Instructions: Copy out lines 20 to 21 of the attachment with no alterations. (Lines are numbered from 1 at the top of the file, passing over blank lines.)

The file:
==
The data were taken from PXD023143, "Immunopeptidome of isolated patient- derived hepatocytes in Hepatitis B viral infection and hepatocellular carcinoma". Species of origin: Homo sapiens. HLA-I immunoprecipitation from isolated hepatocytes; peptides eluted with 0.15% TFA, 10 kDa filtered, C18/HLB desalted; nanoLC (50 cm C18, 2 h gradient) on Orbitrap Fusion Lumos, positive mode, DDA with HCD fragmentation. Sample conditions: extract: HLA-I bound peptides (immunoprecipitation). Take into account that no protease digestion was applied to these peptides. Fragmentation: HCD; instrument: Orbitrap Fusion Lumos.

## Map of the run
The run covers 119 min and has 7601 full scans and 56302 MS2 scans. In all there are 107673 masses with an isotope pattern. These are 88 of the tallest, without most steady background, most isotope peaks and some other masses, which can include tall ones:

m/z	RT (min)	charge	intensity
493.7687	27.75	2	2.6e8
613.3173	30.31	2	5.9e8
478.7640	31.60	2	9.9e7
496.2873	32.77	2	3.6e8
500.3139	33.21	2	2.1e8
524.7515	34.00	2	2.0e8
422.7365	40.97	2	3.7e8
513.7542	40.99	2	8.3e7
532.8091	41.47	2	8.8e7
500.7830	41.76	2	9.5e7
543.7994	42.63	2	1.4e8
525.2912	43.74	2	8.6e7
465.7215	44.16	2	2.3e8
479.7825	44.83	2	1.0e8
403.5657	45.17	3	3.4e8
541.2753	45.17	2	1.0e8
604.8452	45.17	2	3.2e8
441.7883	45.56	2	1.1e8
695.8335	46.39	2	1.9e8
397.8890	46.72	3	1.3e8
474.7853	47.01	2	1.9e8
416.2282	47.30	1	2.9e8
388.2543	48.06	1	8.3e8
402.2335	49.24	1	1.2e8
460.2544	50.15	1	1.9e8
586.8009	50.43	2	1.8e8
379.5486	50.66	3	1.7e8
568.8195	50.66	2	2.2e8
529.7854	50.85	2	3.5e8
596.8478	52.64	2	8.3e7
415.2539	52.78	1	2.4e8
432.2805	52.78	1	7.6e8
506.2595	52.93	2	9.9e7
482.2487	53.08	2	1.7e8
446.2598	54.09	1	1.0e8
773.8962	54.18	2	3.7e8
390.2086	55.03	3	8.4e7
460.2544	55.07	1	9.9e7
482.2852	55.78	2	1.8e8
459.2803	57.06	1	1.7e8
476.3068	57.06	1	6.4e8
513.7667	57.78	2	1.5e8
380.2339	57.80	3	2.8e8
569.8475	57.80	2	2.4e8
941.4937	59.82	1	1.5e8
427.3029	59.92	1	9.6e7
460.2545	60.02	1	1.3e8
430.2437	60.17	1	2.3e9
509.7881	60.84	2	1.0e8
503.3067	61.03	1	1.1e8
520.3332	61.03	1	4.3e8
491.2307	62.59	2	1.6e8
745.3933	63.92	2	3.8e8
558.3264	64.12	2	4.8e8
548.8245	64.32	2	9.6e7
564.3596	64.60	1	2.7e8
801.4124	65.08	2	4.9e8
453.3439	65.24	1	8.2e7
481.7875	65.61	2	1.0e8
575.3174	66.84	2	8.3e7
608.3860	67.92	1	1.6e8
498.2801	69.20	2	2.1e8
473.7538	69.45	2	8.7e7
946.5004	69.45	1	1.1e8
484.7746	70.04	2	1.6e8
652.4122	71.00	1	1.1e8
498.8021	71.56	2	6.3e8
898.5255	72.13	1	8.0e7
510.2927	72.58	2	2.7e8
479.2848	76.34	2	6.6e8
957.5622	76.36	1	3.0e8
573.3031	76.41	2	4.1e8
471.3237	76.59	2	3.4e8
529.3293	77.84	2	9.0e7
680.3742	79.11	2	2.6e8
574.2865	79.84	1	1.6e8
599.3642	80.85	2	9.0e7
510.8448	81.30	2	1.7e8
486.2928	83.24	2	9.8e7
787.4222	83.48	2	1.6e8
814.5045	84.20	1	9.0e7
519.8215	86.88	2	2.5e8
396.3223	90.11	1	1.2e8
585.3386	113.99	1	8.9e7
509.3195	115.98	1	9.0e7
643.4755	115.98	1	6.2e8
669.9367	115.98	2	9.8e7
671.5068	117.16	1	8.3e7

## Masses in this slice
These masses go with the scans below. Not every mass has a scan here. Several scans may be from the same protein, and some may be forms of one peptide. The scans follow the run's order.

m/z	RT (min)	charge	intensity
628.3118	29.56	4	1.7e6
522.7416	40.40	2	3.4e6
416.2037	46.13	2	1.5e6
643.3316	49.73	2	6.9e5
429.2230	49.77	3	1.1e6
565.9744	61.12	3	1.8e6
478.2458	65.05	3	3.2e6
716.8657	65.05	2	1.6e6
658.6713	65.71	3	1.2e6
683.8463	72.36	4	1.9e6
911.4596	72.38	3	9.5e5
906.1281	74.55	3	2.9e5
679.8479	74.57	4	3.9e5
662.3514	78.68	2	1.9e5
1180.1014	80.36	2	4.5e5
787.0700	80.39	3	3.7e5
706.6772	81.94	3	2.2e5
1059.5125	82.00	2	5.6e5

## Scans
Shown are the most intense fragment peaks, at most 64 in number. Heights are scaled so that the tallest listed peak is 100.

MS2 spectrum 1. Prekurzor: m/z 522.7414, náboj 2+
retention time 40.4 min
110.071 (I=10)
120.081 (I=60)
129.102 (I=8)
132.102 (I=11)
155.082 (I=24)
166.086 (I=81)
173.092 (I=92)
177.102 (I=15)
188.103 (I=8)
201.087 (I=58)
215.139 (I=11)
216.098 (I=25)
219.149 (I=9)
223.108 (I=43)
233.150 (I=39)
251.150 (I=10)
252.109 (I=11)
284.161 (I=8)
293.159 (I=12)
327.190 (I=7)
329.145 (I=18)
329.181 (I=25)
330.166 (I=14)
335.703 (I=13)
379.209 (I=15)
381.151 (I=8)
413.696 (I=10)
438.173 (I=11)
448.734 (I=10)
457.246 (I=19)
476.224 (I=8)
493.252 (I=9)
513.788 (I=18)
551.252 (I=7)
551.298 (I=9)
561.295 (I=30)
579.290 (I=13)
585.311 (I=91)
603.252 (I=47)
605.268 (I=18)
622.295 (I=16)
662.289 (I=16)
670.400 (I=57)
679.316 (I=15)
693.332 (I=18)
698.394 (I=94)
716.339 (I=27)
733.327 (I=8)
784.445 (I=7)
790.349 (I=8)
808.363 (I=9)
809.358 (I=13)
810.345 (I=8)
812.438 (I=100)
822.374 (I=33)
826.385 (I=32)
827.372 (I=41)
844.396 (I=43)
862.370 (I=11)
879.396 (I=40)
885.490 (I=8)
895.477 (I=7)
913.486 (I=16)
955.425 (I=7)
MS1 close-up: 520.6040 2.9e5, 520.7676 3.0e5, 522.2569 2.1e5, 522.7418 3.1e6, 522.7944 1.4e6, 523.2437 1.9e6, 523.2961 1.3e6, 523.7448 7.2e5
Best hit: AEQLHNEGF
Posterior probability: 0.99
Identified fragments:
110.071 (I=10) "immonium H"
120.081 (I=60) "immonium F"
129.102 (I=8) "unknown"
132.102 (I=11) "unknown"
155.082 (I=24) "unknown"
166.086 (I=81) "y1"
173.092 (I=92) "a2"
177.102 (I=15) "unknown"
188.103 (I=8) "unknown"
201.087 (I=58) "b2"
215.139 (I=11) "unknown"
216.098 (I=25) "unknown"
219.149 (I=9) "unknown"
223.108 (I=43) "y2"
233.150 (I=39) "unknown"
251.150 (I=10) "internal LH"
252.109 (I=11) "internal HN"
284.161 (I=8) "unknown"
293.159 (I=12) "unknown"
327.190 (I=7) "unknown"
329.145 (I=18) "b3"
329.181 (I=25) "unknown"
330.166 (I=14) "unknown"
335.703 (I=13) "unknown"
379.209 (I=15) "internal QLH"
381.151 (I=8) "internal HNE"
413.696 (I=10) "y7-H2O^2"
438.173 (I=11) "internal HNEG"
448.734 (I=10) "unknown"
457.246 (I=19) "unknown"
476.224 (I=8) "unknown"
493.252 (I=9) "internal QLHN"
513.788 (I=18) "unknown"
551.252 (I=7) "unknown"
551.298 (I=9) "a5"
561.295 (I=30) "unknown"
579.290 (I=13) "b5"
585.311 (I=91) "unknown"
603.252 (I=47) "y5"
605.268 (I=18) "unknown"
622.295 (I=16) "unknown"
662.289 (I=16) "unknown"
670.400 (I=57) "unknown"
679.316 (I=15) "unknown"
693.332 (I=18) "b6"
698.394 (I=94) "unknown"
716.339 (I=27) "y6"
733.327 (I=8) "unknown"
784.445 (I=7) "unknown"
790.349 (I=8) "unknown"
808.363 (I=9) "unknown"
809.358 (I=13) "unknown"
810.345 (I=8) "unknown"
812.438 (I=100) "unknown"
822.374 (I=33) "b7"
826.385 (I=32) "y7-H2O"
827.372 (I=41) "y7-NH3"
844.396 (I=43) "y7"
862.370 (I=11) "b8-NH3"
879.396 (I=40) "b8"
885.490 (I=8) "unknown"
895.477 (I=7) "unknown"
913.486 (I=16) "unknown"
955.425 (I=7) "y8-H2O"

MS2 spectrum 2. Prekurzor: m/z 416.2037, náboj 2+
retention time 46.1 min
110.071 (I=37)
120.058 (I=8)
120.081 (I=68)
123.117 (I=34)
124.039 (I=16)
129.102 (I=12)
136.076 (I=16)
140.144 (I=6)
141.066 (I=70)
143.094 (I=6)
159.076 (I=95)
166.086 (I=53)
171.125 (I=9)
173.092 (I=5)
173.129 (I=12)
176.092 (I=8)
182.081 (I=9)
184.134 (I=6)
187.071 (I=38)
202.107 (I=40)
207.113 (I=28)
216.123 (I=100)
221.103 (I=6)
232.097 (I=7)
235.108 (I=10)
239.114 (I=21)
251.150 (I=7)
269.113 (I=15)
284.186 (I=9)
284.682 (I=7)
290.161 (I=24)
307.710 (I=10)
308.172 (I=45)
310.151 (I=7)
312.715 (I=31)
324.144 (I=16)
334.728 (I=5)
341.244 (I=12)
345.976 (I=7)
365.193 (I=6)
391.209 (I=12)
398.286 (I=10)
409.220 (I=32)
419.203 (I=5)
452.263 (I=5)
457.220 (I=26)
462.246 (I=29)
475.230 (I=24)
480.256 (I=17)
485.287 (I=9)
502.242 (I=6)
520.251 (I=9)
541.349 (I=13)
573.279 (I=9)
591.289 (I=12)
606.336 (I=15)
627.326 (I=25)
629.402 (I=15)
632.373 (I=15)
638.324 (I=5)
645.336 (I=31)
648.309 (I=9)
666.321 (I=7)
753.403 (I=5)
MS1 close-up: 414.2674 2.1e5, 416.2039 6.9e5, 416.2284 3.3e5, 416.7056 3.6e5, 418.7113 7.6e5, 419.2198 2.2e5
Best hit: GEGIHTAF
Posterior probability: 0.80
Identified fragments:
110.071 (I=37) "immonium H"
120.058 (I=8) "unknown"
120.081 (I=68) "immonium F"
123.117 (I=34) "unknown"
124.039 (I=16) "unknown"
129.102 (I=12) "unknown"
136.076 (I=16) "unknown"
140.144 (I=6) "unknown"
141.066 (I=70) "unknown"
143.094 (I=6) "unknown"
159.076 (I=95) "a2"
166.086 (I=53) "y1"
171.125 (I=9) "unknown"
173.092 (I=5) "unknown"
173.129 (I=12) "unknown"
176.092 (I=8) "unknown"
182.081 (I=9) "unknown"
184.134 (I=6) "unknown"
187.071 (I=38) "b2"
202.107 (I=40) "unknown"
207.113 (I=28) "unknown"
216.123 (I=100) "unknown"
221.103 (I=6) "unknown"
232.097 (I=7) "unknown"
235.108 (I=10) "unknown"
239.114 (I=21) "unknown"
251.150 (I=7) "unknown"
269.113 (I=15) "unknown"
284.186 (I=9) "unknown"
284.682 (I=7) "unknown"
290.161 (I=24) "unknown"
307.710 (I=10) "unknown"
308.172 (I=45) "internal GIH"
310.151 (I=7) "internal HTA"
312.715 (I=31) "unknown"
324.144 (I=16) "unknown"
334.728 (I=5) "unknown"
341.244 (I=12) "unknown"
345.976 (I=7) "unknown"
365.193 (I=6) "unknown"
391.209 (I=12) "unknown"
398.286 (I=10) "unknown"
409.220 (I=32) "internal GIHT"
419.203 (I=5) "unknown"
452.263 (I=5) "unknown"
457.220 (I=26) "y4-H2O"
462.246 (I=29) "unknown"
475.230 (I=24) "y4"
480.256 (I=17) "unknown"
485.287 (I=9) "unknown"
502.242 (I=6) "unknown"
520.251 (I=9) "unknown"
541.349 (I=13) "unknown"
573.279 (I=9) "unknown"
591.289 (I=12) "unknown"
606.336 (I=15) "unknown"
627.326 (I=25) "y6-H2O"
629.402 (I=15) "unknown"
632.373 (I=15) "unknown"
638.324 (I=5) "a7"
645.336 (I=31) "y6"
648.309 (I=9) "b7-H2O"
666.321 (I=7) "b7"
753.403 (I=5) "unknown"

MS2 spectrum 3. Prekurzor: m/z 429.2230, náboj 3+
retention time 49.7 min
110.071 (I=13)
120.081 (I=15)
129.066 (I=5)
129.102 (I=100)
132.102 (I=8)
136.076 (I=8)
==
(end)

541.2753	45.17	2	1.0e8
604.8452	45.17	2	3.2e8